The federal government’s failure to make electric vehicles a top priority is making it harder for automakers according to Delphi Automotive CEO Rodney O’Neal.
Addressing a crowd at the Society of Automotive Engineers (SAE) 2011 World Congress in Detroit on Friday, O’Neal said at least three issues remain unresolved: the cost of electric vehicles, their limited operational range and the lack of a reliable electrical power grid to support their use.
O’Neal blamed federal regulators and politicians for sending mixed messages about the goals of electric vehicle makers.
He said consumers are still unsure about the ultimate goals of the EV industry and the federal government, and that uncertainty is hindering their adoption of electric vehicles.
If, for instance, the goal of the industry is to achieve energy independence, then why not create electric vehicles that would get their power from coal-powered electricity plants?
On the other hand, if clean air is the top priority, nuclear, solar, wind or some other non-coal power would seem to be the logical choice.
O’Neal cited the European Union’s clear priority to develop cleaner alternative fuels and China’s goal of achieving energy independence as models for the U.S. to follow in setting its own energy policy.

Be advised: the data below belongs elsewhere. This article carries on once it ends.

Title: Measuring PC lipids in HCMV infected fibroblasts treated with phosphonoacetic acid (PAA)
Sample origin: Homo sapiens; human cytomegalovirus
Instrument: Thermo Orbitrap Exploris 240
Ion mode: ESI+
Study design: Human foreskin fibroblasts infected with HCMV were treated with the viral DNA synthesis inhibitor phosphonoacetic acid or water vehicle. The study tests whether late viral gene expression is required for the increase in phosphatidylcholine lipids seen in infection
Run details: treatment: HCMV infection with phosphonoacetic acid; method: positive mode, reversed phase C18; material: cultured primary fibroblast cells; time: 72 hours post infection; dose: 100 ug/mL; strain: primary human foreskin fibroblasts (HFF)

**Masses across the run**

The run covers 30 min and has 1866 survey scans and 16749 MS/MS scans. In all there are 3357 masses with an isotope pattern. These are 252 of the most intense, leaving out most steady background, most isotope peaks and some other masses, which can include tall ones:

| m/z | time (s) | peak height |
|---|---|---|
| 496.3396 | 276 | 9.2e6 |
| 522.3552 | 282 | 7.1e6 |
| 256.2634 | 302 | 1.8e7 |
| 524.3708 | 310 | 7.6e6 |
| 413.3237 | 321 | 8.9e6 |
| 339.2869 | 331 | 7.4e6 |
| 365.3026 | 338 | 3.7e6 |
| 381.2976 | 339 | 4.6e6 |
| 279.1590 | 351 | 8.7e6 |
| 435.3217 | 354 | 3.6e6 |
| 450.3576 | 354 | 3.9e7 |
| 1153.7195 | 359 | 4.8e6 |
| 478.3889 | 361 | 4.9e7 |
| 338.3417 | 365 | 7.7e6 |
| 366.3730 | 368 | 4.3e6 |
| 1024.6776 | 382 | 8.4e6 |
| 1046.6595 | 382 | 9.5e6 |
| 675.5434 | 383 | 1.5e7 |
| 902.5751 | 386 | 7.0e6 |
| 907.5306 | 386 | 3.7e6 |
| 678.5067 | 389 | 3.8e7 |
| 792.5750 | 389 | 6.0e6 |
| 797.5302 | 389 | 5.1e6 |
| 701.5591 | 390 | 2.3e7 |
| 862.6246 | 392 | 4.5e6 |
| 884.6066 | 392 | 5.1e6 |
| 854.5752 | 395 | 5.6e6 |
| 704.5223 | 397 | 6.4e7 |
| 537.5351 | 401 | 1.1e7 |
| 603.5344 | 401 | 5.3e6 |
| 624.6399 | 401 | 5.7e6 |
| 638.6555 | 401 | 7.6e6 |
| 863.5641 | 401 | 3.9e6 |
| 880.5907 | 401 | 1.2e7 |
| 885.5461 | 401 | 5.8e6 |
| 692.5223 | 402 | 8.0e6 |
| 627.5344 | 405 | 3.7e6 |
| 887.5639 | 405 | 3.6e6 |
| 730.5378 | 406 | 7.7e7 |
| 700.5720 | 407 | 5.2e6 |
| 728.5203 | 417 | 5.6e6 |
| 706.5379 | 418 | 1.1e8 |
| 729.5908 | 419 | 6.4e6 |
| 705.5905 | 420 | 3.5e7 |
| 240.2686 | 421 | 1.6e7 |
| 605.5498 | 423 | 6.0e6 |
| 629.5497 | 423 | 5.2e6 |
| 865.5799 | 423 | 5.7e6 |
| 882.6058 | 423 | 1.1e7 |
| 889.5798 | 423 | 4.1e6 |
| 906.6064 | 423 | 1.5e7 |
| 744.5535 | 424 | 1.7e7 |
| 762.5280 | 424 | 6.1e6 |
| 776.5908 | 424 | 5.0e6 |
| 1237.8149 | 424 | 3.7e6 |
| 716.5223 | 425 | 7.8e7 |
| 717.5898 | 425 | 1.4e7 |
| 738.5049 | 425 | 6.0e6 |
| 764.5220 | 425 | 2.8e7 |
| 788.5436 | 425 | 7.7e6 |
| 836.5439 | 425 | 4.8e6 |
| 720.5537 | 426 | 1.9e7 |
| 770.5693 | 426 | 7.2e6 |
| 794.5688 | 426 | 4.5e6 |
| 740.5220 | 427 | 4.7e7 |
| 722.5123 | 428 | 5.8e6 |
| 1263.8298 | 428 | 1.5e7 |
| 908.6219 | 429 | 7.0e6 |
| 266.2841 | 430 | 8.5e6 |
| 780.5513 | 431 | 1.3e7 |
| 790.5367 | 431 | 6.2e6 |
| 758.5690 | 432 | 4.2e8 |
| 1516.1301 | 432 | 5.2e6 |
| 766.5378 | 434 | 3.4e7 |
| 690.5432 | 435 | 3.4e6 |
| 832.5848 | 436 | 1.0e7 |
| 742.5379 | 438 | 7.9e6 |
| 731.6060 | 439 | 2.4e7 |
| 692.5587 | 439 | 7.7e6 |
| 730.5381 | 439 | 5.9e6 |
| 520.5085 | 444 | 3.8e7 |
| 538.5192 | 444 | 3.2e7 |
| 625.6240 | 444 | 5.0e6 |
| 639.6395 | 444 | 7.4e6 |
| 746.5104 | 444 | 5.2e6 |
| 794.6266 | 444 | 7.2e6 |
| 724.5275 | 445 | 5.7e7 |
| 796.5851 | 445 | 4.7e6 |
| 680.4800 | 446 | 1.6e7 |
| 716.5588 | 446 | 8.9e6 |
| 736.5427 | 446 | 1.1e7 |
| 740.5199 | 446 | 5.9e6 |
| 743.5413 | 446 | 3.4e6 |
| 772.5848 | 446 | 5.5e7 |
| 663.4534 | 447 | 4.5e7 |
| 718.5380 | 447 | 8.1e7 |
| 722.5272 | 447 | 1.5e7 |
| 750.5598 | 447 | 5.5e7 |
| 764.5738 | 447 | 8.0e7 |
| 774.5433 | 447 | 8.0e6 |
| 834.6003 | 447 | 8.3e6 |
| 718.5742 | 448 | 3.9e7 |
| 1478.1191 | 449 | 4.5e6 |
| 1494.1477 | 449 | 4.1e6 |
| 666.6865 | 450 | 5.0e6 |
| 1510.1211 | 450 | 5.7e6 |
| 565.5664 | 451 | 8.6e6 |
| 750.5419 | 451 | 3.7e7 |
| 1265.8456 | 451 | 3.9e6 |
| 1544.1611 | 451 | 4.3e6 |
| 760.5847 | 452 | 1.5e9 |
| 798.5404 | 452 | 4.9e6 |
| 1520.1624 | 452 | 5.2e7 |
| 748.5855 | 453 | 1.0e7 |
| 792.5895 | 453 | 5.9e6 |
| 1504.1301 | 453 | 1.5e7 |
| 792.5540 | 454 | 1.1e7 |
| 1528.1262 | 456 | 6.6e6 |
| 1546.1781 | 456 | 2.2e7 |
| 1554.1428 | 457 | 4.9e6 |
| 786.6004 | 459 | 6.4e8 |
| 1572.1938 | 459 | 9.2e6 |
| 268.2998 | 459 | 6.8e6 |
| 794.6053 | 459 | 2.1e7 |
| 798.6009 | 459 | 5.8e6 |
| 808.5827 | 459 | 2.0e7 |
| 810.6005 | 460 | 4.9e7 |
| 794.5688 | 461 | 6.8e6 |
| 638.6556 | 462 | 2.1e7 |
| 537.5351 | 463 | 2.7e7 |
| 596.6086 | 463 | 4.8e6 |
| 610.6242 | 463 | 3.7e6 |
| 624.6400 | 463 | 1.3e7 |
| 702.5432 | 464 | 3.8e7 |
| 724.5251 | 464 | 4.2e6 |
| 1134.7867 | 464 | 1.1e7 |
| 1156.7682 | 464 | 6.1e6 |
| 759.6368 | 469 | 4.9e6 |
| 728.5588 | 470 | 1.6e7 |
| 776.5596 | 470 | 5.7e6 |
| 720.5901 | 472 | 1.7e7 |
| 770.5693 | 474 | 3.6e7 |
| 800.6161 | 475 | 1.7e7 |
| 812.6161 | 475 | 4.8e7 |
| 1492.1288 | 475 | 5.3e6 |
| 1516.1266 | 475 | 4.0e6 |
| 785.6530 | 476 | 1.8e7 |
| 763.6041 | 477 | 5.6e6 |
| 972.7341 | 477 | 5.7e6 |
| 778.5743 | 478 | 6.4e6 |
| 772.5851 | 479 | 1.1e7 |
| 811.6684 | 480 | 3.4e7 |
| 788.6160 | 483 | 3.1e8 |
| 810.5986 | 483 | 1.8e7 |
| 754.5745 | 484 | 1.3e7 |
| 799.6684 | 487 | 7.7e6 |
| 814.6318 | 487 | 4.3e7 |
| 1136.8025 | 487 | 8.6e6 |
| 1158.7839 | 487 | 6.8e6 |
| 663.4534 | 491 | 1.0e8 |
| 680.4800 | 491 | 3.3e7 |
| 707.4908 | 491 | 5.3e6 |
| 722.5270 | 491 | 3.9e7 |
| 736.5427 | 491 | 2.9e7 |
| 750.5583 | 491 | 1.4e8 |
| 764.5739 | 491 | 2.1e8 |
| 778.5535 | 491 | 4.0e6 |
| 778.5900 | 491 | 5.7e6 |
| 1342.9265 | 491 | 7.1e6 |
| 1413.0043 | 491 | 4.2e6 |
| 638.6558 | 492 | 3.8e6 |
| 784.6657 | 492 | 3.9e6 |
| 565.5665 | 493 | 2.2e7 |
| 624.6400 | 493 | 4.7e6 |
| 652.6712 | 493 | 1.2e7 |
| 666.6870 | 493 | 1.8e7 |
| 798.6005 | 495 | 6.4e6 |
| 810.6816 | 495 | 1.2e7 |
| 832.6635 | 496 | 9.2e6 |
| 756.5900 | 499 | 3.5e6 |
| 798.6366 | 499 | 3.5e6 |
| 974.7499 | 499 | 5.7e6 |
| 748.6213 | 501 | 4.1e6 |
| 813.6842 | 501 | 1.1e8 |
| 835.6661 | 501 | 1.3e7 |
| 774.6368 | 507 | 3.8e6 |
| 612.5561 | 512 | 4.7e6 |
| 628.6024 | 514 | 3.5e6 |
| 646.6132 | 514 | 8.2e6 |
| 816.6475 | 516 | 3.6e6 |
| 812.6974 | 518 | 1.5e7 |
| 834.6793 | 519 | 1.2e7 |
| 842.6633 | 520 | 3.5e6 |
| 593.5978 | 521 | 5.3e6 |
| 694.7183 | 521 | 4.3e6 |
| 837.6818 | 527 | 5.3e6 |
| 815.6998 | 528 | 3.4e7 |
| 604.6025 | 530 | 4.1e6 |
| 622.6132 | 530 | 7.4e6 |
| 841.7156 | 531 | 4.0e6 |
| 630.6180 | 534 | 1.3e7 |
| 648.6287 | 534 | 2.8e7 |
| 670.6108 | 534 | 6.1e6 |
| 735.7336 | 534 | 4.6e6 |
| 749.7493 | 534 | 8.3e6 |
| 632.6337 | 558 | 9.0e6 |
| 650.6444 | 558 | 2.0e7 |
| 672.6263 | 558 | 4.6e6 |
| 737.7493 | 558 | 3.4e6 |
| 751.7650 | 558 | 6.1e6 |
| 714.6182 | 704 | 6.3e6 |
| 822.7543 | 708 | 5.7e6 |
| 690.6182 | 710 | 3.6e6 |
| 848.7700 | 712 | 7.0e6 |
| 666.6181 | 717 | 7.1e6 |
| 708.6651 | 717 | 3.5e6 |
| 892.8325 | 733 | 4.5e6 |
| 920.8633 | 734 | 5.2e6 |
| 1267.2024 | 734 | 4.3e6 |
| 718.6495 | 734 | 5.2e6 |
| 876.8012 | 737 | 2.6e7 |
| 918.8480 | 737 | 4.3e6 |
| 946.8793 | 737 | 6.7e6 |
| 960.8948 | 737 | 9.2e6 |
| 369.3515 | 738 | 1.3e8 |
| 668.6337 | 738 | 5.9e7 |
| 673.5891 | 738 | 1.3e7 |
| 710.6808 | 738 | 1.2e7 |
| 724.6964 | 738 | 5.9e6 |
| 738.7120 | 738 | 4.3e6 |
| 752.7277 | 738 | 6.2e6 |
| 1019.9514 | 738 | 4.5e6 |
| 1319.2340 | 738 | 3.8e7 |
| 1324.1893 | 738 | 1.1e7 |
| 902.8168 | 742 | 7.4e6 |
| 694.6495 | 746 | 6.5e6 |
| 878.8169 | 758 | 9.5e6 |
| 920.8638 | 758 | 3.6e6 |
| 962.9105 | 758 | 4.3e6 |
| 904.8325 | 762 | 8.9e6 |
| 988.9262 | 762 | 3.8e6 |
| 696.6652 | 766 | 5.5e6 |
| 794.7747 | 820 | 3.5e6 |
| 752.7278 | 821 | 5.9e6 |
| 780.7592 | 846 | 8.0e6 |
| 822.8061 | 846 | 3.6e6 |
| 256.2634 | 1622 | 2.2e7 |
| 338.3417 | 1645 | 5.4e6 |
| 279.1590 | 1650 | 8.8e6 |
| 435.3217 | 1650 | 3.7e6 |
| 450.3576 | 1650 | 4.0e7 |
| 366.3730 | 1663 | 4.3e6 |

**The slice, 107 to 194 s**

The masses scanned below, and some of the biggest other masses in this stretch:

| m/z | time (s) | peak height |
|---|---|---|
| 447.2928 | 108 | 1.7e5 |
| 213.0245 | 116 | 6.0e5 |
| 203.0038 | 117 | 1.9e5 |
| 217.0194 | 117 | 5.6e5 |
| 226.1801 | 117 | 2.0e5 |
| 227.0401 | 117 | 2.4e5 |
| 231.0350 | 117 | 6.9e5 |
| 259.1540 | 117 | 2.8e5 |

According to O’Neal, the U.S. has straddled the issue. “Policymakers,” he said, “have created a muddled mission, with alternative powertrains and traditional internal combustion engines in competition with one another.”
Despite the “muddled” vision of how to achieve the goal, the Obama administration has said that it intends to require all federal agencies to purchase only hybrid, all-electric or other alternative-fuel vehicles beginning in 2015. The administration plans to include trucks as well as passenger cars in its mandate. Additionally, President Obama has repeatedly said that his goal is to have 1 million all-electric and hybrid vehicles on U.S. roads by 2015.
The administration has also said that it wants to reduce the amount of oil imported from overseas producers by one-third by 2025.
In the meantime, the lack of a coherent, national energy policy has led some industry analysts to predict the demise of any number of domestic EV battery, vehicle and equipment producers and suppliers due to lack of sales in the electric vehicle sector.
O’Neal told the gathering, “As long as we have these unresolved challenges, we will have to place incremental bets on all technologies. There are lots of ideas and opportunities, but we won’t be able to afford to chase them all.”
Please click the following link for more automotive industry news.